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What's the Difference Between a Membership and Subscription?

image Emily Herrington image imageAugust 11, 2021 image image3 min. to read
What's the Difference Between a Membership and Subscription?

Take a look at your credit card statement, and you’re certain to see a slew of predictable, recurring monthly charges.


Gym membership.

Pet food delivery. 

Wine club. 

Industry association dues.

iCloud storage.


The list goes on. 

With the popularity of streaming services, newspapers, grocery deliveries, SaaS tools, and more, subscriptions and online memberships are now the norm. Now, consumers can expect nearly every type of business to adopt some form of subscription-based pricing for both convenience and easy monthly recurring revenue.

But how many items on your recurring charge list are memberships, and how many are subscriptions? Is there even a difference between memberships and subscriptions, or are the terms interchangeable?

The truth is that there is a real, meaningful difference between a subscription and a membership, even though consumers may easily confuse the concepts due to their daily inundation with these business models. The difference is more than just semantics, and it’s helpful for association leaders to have this potential conflation and misunderstanding on their radars as they work through recruitment and retention initiatives. 

To highlight the distinction between a membership and subscription, let’s break down each concept independently. 


A subscription is a financial concept or pricing tactic that requires customers to pay a regular fee for a service or product. An example of a subscription would be your monthly subscription to National Geographic. You’re charged once a month, and in return, the glossy magazine arrives at your doorstep every month, like clockwork. The transaction is simple, smooth, and systematic. You pay, you get what you pay for, and the cycle repeats. If you stop paying, you stop receiving the benefit. The relationship is that of a provider and customer — nothing more, nothing less.


A membership, on the other hand, is much more than a transaction or financial arrangement. It’s a relational concept rooted in belonging to a group or community with shared interests. Memberships foster a community connection and deeper relationships because members aren’t just customers. Instead, they’re an integral part of the heartbeat, character, and personality of the organization.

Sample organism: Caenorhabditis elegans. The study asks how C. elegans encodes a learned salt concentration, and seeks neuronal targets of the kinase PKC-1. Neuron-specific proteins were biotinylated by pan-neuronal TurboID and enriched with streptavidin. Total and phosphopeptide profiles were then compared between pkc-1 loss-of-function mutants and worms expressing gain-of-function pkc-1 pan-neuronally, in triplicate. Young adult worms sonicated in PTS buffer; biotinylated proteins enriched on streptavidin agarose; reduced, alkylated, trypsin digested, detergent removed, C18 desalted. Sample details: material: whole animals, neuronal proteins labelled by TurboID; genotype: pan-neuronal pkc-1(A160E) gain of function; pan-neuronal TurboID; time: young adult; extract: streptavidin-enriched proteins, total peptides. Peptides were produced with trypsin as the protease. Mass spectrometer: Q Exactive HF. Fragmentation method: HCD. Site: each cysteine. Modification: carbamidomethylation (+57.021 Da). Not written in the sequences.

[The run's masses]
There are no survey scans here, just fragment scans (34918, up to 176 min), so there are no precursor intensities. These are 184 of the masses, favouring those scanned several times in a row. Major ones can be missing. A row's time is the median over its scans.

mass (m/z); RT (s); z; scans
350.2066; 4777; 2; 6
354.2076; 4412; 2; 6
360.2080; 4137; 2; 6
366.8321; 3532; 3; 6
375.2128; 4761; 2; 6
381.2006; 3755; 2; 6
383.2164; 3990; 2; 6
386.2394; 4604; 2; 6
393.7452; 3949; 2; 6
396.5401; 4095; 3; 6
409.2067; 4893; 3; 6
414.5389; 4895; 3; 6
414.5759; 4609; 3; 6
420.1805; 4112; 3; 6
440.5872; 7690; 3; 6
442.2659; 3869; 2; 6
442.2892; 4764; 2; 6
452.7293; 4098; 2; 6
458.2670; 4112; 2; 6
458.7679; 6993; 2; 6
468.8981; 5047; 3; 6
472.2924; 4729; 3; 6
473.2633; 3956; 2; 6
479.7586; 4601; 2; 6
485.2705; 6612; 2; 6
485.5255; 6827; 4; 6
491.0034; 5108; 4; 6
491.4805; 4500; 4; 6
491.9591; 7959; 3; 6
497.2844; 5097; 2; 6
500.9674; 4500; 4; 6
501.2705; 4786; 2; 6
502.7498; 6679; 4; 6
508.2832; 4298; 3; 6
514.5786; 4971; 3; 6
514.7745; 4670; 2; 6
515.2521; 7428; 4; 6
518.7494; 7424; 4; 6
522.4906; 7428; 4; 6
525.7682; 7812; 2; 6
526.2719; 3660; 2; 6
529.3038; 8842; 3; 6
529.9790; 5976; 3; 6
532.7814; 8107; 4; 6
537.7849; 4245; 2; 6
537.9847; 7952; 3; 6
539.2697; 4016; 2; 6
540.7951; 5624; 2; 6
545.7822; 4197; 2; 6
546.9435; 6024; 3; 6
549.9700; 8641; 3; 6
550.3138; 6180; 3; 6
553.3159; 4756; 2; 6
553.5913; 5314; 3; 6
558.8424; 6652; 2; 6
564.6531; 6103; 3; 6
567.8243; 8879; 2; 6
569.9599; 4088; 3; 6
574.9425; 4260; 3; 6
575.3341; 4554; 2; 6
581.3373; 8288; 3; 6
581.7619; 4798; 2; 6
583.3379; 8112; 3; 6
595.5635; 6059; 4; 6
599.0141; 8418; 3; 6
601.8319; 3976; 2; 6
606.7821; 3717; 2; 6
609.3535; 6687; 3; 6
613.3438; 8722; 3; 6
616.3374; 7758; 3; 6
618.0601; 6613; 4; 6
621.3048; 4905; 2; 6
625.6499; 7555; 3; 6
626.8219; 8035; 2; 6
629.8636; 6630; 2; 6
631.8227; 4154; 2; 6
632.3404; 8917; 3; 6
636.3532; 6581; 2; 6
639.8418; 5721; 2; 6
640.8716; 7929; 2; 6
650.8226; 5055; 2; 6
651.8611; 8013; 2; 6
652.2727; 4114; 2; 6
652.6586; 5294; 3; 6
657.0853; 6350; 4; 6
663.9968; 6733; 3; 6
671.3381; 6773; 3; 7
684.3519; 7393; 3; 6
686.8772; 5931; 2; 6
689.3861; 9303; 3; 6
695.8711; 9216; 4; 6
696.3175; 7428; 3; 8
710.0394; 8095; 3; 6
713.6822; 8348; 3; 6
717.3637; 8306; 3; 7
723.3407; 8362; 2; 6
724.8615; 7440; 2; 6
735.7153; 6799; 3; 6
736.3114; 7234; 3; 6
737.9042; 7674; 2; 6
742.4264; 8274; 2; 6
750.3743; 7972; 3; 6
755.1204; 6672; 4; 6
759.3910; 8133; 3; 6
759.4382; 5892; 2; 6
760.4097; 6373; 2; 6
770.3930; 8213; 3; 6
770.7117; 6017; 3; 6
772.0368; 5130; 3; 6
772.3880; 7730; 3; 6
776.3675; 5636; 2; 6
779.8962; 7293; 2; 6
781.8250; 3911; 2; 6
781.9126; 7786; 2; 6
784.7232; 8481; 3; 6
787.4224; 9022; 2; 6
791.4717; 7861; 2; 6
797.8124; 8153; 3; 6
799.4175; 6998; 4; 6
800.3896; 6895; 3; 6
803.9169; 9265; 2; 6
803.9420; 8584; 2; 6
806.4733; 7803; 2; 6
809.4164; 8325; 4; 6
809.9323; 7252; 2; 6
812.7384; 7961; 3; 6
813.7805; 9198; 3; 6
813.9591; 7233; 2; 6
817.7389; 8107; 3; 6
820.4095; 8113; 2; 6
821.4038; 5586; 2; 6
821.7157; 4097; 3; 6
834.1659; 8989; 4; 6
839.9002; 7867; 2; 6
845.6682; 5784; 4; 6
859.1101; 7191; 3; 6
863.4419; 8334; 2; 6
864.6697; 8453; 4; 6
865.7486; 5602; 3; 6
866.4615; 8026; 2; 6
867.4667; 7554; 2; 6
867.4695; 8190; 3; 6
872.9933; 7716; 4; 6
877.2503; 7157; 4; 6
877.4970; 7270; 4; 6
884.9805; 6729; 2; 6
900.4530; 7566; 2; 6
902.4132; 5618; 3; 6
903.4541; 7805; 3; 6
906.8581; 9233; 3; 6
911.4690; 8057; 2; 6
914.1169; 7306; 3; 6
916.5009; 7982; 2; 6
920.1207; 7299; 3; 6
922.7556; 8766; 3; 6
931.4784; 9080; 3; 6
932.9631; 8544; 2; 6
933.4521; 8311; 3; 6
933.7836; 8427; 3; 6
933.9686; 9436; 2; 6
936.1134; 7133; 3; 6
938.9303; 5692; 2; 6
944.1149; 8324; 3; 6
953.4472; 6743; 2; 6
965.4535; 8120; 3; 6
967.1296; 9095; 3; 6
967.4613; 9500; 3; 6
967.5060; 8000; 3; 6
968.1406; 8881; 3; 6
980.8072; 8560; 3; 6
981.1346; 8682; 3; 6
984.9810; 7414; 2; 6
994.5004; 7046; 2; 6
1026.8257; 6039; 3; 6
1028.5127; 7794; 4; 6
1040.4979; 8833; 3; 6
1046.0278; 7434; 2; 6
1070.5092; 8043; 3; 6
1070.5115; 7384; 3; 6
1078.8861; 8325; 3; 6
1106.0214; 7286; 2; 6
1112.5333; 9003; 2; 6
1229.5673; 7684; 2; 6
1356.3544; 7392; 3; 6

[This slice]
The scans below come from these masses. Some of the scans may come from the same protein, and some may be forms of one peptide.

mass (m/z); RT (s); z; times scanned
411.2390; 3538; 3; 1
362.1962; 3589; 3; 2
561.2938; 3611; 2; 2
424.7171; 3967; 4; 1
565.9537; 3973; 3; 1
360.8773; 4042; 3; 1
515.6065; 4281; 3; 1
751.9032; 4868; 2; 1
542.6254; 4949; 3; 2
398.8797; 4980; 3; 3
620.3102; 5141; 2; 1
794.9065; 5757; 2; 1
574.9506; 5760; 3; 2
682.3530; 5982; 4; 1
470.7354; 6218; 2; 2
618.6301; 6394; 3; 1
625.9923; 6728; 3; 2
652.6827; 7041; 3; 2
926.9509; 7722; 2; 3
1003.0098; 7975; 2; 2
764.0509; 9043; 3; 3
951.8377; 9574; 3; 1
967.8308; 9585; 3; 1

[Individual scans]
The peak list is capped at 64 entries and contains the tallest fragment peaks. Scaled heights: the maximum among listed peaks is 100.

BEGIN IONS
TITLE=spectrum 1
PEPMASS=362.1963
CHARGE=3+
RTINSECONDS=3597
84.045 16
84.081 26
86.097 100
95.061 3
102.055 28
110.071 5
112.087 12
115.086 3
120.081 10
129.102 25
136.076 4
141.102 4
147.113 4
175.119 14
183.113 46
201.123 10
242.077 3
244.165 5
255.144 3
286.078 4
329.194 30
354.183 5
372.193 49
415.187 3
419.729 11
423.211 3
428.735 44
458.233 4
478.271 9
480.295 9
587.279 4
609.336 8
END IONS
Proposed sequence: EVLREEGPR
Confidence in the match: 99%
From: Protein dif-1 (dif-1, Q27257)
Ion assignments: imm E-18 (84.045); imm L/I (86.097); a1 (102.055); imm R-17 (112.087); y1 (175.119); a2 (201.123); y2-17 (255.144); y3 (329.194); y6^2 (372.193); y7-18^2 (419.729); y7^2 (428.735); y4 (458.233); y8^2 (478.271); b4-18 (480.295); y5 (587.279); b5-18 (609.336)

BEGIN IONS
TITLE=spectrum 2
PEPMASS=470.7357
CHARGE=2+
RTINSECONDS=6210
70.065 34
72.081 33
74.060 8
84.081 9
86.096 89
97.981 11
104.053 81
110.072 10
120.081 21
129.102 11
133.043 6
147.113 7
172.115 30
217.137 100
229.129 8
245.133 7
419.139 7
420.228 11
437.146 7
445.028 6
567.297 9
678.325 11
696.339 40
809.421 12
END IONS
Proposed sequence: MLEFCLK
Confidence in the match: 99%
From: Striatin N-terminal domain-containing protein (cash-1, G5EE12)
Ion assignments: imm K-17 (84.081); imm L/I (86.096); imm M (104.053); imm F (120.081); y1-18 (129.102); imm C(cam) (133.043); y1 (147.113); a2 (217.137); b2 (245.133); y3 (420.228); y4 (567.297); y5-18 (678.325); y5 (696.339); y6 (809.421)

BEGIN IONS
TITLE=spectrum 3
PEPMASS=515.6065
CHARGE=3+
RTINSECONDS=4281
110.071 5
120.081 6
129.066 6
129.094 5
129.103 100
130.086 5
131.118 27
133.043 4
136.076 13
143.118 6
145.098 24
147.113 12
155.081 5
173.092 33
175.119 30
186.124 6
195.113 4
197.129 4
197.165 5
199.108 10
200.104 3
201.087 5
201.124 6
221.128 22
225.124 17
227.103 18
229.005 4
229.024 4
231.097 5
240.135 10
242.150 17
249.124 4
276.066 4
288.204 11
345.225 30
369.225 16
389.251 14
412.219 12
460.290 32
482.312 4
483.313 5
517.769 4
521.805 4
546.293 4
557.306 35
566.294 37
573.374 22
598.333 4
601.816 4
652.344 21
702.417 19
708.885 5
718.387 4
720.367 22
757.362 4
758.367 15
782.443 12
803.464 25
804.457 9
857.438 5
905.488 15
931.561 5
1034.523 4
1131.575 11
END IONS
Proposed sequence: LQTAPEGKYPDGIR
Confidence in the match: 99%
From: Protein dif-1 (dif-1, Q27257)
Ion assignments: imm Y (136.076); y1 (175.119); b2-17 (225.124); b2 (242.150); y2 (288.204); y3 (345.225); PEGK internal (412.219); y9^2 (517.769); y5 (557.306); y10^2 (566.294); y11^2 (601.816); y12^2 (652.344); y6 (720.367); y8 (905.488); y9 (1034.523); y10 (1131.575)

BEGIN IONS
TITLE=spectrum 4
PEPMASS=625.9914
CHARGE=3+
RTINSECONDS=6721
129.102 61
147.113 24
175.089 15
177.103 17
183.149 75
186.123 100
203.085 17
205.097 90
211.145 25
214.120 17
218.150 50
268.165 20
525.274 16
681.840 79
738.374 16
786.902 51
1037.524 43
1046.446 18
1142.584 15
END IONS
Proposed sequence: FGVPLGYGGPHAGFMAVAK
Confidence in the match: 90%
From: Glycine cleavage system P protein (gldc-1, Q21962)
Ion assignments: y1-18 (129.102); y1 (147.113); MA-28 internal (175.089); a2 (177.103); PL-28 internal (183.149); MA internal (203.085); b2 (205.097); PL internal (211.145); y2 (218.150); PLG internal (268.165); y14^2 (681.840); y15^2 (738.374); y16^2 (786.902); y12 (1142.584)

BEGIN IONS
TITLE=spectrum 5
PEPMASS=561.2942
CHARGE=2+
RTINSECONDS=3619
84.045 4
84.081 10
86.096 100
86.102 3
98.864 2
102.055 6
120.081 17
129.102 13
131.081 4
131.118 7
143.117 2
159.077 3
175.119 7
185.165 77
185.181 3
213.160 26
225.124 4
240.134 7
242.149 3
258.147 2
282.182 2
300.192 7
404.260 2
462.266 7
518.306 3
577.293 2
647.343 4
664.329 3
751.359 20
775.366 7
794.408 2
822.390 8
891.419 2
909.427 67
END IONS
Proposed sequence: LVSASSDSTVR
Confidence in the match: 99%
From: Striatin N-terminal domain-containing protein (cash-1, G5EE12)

The connection between members and membership-based organizations isn’t just based on a transaction or a cost — it’s a two-way relationship. The organization is dedicated to meeting the long-term needs of its members, and its members help further the organization’s goals because they share the same belief. 

Anyone can be a subscriber, but memberships are more exclusive. Memberships get you access to certain benefits, but often require a subscription fee to keep the membership active. Unlike a traditional consumer-provider relationship, members give back to the community they are a part of, through their time, expertise, participation, and attendance. Even though members may pay a subscription fee, a membership is much more than a subscription. 

Why is Understanding Memberships vs. Subscriptions Important for Associations?

As subscription models are more and more widely adopted and consumers are accustomed to recurring billing for just about everything, it’s up to associations to not only communicate the benefits of membership to potential members, but also to continuously work to facilitate the sense of belonging and mutual ownership. 

If members and potential members see their association membership as little more than another subscription to pay for, they will cancel without a second thought. But if there is a meaningful relationship in which value is mutually exchanged, that goes much deeper than just another charge to their card.

Associations need to keep this feeling alive by continuing to promote the benefits of belonging and being a part of a community of like-minded individuals and reinforcing a belief in the cause of the organization and the desire to be a part of advancing it. With a subscription, you’ll simply stop receiving a copy of the Wall Street Journal when you cancel. When you cancel a membership, you’ll not only lose access to benefits and other members, but you’re no longer a stakeholder in pushing forward the organizational mission. When there is heart, trust, belief, and engagement, membership retention comes much more easily. 

Membership vs. subscription is so much more than mere semantics. It’s about a feeling, belief, and the desire to be a part of something valuable. 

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Emily Herrington is a New Orleans-based digital marketer specializing in SEO, content, and pay-per-click advertising. She can usually be found at her desk obsessing over data and rankings, or in the kitchen covered in flour.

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